CROP PROGRESS REPORT – MAY 24, 2023
Seeding in western Canada started late this year due to a cold and delayed spring. However, good progress has been made in recent weeks as dry, warm conditions allowed for most regions to catch up, and there is little risk as to whether the barley crop will get planted in a timely manner.
Of greater concern is the dryness through a good portion of the western Prairie growing area. Aside from southeast and parts of south-central Saskatchewan, western Canada has seen well below normal precipitation this spring. Some of the driest western regions have recently received beneficial rain, and there is more in the forecast, although additional moisture will be needed in the coming weeks given the current deficits and expectations for high temperatures going forward.
Spring rain has also been below average through much of western Canada, as shown in the departure from average precipitation over the past 60 days.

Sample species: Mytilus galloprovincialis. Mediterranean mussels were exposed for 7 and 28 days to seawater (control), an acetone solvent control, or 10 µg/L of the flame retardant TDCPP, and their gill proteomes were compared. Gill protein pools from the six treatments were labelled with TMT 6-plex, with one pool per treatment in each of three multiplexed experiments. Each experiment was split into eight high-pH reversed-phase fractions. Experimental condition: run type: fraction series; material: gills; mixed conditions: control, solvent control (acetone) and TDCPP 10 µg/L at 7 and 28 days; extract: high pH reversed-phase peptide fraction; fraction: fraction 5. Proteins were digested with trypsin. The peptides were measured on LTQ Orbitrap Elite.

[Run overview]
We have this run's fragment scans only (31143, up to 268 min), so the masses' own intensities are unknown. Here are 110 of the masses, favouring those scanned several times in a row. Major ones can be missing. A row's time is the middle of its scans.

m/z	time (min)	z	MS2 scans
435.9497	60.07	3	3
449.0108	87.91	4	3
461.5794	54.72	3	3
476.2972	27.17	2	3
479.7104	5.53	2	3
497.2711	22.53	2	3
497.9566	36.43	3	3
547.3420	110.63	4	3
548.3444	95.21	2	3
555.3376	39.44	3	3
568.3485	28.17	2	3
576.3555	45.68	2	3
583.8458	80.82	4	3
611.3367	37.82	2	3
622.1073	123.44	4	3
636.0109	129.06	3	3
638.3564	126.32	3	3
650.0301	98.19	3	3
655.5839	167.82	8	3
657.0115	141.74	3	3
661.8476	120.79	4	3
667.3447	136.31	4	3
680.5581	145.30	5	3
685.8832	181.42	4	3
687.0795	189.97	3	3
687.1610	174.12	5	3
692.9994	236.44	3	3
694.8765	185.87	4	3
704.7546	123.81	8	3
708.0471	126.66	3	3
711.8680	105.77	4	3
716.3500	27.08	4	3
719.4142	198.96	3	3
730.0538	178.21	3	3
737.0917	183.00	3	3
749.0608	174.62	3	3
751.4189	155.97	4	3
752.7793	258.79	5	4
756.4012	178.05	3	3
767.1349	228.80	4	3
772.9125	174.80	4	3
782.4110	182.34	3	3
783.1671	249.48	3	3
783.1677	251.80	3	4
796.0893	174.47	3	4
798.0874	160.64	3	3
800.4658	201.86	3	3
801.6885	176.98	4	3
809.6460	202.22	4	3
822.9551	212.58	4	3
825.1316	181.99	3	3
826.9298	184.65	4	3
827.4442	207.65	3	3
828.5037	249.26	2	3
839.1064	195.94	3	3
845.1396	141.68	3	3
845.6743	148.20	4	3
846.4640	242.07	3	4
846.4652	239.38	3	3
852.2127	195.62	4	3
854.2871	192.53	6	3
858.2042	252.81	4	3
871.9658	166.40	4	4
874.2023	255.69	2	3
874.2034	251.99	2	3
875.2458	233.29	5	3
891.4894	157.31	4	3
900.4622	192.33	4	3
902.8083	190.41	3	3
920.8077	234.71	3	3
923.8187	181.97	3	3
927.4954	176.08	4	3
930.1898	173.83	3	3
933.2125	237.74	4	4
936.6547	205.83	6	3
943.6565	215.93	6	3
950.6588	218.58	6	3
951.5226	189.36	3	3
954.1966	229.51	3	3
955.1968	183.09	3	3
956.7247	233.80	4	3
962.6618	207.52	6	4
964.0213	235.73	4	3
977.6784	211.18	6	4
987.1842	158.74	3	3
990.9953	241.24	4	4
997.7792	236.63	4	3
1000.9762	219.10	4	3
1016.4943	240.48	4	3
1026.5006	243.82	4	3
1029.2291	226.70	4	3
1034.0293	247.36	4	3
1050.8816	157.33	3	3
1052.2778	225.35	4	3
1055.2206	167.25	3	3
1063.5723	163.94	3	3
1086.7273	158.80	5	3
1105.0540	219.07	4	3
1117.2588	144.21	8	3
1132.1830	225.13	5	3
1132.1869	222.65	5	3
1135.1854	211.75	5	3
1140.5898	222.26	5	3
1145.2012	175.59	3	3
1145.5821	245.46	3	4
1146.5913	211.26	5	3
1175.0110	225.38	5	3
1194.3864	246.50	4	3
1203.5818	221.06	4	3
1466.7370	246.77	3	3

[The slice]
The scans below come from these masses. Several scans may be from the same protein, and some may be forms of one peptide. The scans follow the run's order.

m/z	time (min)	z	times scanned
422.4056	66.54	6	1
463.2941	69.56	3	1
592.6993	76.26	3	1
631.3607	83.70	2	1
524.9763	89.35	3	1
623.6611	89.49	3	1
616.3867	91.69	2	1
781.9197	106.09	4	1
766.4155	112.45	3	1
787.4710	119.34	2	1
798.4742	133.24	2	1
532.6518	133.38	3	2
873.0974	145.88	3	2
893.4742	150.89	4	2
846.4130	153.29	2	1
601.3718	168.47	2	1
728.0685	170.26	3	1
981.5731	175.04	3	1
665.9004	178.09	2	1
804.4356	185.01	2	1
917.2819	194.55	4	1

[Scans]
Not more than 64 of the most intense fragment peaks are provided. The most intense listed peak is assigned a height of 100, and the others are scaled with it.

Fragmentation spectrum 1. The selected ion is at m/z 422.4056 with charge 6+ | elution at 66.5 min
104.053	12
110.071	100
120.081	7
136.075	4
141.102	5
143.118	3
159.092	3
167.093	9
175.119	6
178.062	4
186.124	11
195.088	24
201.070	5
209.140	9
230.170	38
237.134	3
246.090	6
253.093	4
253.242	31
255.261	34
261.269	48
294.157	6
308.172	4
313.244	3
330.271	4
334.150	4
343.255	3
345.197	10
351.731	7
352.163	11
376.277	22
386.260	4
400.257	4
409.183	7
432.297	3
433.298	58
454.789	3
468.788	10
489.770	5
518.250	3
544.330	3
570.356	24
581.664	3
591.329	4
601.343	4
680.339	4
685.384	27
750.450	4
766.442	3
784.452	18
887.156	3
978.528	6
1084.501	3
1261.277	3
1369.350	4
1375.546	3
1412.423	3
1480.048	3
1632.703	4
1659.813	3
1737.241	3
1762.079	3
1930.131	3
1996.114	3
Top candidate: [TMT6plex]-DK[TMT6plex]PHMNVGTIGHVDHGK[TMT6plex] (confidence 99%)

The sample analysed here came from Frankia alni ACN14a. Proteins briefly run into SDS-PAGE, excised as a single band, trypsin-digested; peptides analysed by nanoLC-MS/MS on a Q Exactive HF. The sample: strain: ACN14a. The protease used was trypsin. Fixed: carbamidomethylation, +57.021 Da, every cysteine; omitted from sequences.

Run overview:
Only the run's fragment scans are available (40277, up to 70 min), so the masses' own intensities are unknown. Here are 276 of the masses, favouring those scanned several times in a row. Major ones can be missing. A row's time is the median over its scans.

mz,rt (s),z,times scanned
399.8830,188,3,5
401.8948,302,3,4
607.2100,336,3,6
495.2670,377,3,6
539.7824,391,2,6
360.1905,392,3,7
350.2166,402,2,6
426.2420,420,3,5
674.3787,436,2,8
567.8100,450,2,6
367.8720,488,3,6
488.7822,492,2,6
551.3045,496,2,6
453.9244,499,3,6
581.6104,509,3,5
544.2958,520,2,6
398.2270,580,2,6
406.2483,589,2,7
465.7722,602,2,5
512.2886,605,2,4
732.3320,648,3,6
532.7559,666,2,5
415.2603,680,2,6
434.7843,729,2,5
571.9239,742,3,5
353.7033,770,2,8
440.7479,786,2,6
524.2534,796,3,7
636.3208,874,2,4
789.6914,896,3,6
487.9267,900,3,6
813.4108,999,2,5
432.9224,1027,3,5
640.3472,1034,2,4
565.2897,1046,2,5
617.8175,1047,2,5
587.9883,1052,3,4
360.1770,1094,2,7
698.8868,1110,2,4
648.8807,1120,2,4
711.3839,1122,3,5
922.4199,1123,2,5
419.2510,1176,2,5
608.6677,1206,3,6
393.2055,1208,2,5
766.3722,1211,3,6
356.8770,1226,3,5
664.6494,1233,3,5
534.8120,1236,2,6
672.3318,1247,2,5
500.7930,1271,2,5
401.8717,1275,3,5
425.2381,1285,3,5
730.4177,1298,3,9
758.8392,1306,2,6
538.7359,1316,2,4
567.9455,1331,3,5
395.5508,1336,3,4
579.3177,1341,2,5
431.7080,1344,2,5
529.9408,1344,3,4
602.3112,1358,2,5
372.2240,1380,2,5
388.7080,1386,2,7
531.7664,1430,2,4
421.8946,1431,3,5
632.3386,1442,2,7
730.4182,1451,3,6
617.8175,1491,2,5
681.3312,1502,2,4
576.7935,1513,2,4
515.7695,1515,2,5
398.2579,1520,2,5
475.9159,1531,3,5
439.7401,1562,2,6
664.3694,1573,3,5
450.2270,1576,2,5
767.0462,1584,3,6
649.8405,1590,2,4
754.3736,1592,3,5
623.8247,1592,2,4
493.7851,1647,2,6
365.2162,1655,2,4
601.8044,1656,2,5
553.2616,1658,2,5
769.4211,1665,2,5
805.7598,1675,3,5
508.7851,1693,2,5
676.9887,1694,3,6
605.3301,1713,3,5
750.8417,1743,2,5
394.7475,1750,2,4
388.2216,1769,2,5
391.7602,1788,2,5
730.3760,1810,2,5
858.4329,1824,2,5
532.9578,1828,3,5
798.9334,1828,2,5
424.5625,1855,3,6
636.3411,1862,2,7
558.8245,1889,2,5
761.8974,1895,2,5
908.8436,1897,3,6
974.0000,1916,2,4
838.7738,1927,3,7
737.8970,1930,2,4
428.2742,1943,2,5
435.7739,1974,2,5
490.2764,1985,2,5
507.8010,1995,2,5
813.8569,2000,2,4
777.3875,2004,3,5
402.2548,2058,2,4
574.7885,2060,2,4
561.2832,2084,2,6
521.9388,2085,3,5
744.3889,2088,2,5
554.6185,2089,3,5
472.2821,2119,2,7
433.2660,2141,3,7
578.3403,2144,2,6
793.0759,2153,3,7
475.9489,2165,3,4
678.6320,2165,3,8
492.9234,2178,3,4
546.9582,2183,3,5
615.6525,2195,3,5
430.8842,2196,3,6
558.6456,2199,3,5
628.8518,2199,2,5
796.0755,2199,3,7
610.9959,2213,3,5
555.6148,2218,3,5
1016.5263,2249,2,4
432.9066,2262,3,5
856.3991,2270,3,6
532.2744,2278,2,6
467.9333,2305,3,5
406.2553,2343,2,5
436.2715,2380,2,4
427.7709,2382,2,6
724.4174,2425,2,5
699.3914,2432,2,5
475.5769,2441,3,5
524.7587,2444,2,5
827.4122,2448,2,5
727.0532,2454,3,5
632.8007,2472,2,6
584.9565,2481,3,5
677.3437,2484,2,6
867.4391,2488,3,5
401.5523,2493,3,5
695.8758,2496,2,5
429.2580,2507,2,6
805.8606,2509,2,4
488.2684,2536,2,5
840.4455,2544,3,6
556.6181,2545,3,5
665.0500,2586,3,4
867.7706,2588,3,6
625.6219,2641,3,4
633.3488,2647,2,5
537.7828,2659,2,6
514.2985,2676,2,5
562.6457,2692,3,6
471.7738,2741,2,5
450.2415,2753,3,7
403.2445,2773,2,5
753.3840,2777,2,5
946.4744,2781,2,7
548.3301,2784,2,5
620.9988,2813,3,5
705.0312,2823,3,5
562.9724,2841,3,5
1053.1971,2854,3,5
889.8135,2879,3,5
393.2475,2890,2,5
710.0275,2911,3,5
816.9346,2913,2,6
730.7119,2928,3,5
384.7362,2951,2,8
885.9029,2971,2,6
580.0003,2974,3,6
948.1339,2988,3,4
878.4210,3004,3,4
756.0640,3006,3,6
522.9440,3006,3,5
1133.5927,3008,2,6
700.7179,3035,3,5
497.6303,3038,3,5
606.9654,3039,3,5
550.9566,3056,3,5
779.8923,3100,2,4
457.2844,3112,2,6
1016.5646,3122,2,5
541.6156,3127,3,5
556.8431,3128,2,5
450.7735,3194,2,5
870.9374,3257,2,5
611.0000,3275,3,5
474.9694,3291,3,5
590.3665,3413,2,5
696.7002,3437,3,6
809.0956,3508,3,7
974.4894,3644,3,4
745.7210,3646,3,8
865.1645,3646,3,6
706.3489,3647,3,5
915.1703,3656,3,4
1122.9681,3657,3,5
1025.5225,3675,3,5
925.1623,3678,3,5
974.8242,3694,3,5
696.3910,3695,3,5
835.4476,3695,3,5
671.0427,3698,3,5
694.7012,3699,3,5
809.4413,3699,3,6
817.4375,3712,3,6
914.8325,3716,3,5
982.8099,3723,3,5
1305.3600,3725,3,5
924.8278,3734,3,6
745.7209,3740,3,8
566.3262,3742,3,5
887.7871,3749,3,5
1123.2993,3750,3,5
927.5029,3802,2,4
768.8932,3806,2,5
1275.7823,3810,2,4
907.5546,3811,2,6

The eastern half of western Canada came into the growing season in a better moisture situation, so the lack of rain is not yet as concerning as in the western half of the Prairies, particularly central Alberta and west central Saskatchewan. This has resulted in the percent of normal soil moisture being somewhat less threatening in eastern Manitoba and portions of the very southern regions of Saskatchewan and Alberta near the US border as of mid-May. Whether or not the rain materializes as forecast for the driest areas could impact the early season outlook for yield potential, particularly given the forecast for high temperatures later in the week.
A good portion of central Alberta and the northern half of Saskatchewan are showing below normal soil moisture conditions. Some rain in the forecast may help improve soil moisture, although likely not enough alleviate the deficit.
There have been a few reports of fertilizer shortages impacting seeding progress in some areas. This seems to be more local and regional due to logistical and specific supply chain challenges, rather than a widespread problem across western Canada, but requires close monitoring nonetheless.